As for the revenge, having enjoyed the top White House position on counterterrorism under Clinton, Clarke was demoted to the position of “Cyberterrorism Coordinator” by Rice and Tenet. Bush’s refusal to meet personally with Clarke or to keep his position cabinet level was deeply hurtful to civil servant with an inflated ego and a chip on the shoulder, both traits obligatory for a member of the Clinton inner team. Whereas Clarke had been a Democrat for years, as Federal Election Commission (FEC) records of his political contributions show, since his demotion he has been a Bush hater. In addition to making a lot of money he wants to bring the President down. This “mission” fits in with the obsessive tendency of many other disgruntled ex-government employees to claim that America would have been a better, safer and happier place only if their superior wisdom had been heeded.

The main shortcoming of Bill Clinton’s, according to Clarke’s book, his 9-11 Commission testimony, and his numerous subsequent media appearances, was to have bombed the al-Qaida training camps only once. On the whole, he maintained, Clinton was better at managing the threat than Bush because-as he put it on CNN-“35 Americans were killed by al Qaeda over eight years [of Clinton] and 3,000 were killed on 9/11.”

In protecting Clinton Clarke engages in subterfuge, sins of commission and omission, and outright misrepresentation of reality. The usual litmus test is the Balkans. On pp. 136-140 of the book he thus claims, “[t]he predominantly Muslim province Bosnia had long been discriminated against by the Christian center, and Bosnia’s attempt at independence in 1991 was brutally countered by the Serb-dominated Belgrade government.” The administration of George H.W. Bush had done little to stop the slaughter, Clarke says, and the “hard-pressed Bosnians” reluctantly accepted help from foreign Islamic radicals who had been former Afghan mujahedeen. The “muj” engaged in “ghastly torture, murder, and mutilation that seemed excessive even by Balkan standards,” but “Bosnian president Alija Izetbegovic decided to take aid where he could.” A whole host of extremist groups and individuals duly gravoitated from Bosnia, including many participants in subsequent terrorist plots and attacks. The Clinton Administration acted to counter the threat by hammering out the Dayton Accord, which “took the dedicated and diligent labor of Clinton, Lake, Berger, Albright, Ambassador Dick Holbrook, and General Wes Clark.” In the end, despite Izetbegovic’s lapses in expelling the “muj,” Bosnia was largely a failure for al Qaeda:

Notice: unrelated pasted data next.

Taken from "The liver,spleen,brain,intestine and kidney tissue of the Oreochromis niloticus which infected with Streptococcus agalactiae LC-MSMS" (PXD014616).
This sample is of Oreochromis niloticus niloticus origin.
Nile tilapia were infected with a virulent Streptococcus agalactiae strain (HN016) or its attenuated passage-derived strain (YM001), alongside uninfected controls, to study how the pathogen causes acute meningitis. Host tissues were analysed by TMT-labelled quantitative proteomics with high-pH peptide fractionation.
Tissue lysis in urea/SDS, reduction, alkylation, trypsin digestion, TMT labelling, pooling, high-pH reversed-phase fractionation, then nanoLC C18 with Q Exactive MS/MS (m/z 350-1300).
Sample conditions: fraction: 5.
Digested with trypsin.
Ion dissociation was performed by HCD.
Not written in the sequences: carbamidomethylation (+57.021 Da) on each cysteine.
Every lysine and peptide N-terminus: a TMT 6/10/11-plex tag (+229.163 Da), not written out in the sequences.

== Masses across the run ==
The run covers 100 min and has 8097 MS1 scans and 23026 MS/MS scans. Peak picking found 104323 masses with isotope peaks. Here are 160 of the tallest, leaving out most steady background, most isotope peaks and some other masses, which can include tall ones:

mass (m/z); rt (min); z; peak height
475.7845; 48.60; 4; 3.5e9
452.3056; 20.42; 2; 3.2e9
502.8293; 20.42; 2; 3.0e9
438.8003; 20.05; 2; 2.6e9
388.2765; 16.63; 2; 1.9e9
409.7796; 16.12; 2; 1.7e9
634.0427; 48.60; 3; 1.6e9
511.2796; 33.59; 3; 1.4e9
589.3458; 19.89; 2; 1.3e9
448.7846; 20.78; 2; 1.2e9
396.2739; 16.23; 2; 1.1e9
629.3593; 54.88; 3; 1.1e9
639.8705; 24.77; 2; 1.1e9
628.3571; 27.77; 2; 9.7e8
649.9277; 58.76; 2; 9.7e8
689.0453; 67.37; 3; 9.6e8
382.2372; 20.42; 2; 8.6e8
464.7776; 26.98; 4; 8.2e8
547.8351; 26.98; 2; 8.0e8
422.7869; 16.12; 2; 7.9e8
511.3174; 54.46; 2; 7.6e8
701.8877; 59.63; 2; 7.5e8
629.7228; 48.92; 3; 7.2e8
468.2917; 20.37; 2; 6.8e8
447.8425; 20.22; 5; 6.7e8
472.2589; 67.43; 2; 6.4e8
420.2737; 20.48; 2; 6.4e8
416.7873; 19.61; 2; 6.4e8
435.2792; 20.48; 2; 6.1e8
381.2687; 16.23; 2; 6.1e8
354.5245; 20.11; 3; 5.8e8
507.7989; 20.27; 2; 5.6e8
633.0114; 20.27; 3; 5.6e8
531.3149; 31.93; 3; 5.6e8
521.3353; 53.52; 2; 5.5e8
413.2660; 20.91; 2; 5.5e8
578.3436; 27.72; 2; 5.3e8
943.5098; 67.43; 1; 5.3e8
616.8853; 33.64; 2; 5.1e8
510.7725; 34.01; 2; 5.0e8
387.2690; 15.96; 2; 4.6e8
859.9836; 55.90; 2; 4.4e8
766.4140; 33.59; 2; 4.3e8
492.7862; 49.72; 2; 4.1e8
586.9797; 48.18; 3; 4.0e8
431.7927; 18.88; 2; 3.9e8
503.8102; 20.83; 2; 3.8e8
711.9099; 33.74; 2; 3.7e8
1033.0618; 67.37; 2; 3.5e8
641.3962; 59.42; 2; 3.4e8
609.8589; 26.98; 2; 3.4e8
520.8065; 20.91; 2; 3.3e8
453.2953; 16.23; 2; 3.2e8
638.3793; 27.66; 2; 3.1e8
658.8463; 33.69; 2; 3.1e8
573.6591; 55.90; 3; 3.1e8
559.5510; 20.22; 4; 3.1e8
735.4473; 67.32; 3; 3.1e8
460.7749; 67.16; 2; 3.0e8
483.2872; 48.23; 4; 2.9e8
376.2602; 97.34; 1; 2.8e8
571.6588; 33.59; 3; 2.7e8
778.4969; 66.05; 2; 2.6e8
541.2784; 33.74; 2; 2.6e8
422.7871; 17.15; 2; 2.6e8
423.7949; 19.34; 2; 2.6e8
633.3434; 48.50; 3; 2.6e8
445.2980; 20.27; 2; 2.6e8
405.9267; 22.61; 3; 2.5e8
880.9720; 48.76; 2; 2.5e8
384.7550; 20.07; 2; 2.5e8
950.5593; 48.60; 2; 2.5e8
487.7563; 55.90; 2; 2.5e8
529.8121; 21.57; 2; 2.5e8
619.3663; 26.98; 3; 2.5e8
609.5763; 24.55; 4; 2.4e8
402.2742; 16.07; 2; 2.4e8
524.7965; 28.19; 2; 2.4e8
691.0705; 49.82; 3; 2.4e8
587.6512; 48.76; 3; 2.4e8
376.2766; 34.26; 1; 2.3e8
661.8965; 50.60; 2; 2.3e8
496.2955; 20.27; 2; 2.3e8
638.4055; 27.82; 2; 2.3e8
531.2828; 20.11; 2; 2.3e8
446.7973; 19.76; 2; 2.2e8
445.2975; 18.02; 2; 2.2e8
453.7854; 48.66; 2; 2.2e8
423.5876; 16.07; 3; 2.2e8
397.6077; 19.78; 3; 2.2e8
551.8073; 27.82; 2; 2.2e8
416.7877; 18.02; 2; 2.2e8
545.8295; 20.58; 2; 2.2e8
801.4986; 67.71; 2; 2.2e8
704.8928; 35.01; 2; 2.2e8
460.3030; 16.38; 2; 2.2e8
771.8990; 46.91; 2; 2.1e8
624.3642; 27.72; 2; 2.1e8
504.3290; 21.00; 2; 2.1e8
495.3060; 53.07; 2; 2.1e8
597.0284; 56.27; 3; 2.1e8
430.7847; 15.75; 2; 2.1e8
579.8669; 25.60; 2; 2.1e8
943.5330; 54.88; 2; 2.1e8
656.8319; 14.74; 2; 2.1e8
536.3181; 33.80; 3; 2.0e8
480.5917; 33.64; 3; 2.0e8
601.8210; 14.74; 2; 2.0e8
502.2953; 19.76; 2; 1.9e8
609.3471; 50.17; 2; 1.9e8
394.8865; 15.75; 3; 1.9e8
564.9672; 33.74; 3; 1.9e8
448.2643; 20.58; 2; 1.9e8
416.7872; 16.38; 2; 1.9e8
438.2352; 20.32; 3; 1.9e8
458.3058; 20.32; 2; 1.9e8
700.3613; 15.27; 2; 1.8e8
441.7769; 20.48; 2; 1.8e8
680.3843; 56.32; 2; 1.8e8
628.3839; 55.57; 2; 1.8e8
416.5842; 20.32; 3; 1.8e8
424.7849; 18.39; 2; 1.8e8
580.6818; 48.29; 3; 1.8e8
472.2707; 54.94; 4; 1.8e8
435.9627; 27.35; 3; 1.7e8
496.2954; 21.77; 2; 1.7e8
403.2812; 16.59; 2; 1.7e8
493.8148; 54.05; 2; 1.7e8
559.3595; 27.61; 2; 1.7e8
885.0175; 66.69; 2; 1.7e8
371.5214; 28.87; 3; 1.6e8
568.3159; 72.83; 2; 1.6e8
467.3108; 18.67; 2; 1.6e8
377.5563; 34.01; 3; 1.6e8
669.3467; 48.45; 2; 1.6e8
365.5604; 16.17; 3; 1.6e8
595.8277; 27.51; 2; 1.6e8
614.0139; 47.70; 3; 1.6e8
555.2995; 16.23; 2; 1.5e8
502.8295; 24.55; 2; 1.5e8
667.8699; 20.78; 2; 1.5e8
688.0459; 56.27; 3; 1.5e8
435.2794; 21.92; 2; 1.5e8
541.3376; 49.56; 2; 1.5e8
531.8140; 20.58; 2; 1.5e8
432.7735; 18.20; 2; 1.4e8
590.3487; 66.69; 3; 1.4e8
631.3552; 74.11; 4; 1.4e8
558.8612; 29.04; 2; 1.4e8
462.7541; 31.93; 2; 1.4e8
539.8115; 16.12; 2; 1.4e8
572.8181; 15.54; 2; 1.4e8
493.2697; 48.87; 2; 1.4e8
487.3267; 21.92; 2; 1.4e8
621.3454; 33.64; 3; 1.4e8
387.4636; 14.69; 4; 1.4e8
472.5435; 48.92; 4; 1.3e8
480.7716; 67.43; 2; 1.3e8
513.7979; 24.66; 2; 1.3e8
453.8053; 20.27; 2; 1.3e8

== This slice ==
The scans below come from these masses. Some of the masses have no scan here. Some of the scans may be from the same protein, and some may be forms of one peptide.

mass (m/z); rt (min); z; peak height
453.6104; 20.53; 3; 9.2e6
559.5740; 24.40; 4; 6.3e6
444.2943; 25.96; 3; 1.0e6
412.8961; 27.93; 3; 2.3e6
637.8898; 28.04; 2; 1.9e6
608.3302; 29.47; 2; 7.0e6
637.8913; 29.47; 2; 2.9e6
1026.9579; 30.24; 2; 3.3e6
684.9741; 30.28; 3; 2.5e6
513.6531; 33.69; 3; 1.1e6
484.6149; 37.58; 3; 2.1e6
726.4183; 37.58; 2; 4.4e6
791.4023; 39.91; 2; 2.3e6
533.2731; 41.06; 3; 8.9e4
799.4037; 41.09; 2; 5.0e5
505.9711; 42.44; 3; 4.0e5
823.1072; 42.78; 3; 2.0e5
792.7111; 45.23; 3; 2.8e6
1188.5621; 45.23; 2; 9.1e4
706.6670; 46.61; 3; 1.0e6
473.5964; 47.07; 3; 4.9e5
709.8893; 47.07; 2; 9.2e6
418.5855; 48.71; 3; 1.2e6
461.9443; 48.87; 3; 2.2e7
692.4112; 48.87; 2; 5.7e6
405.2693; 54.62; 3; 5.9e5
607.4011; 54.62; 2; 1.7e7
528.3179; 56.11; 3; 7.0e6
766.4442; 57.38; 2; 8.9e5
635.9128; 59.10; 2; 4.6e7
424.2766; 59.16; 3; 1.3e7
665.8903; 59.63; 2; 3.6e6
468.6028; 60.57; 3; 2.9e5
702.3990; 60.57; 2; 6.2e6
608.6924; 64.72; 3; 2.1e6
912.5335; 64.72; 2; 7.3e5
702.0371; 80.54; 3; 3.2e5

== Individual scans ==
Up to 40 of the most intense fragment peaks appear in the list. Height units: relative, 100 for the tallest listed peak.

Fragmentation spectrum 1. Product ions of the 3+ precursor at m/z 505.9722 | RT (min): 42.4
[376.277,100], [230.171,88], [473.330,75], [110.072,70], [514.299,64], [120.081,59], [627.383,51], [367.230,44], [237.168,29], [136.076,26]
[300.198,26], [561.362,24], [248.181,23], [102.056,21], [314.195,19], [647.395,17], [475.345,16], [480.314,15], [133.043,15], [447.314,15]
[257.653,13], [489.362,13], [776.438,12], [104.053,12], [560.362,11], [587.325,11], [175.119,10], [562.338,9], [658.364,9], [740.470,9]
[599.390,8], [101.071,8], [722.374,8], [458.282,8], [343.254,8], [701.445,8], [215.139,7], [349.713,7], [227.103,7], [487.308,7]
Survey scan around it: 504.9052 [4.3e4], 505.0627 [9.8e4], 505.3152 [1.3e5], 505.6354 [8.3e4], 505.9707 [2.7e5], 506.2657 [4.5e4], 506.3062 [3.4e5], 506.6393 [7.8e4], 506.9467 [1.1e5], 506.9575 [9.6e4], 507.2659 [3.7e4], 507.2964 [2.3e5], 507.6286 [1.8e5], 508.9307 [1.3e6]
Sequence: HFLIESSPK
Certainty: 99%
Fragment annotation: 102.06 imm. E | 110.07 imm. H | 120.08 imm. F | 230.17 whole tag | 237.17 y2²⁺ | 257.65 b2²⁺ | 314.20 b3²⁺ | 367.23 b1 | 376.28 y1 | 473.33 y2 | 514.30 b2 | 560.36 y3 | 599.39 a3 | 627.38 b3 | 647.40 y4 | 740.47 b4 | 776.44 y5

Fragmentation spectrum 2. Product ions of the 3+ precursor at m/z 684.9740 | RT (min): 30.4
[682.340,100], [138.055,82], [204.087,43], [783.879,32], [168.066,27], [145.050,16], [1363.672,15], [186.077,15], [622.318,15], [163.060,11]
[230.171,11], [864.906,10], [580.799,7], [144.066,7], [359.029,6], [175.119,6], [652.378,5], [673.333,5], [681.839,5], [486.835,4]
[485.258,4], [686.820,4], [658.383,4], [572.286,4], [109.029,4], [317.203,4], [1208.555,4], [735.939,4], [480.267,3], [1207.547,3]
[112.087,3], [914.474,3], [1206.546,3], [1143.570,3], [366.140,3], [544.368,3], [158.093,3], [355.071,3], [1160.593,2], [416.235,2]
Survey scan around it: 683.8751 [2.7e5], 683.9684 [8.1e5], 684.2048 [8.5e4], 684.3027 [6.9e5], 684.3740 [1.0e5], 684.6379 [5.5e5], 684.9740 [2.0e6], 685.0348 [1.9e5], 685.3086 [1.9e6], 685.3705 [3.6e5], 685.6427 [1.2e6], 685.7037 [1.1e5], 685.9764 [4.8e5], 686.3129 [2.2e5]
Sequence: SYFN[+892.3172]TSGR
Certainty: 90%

“They invested men and money, but were unable to establish a major, permanent base… For the United States, Bosnia was largely a success. Although late to address the issue, the U.S. was the major reason that the Islamic government in Bosnia survived. The U.S. also blocked Iranian and al Qaeda influence in the country.”

These four pages reveal a mix of Clarke’s mendacity and ignorance. To start with, Bosnia and Herzegovina was not a “predominantly Muslim province” but a multi-ethnic republic of the Yugoslav federation in which the Muslims had the plurality of 43 percent but its two Christian constitutent nations, Serbs and Croats, had the simple majority. The Republic had not “long been discriminated against by the Christian center” because, in Tito’s Communist Yugoslavia, the “Center” had been eminently anti-Christian. Bosnia’s Communist nomenklatura had enjoyed a disproportionate share of top political posts in the last two decades of Communism and a large cut from the federal fund for underdeveloped regions.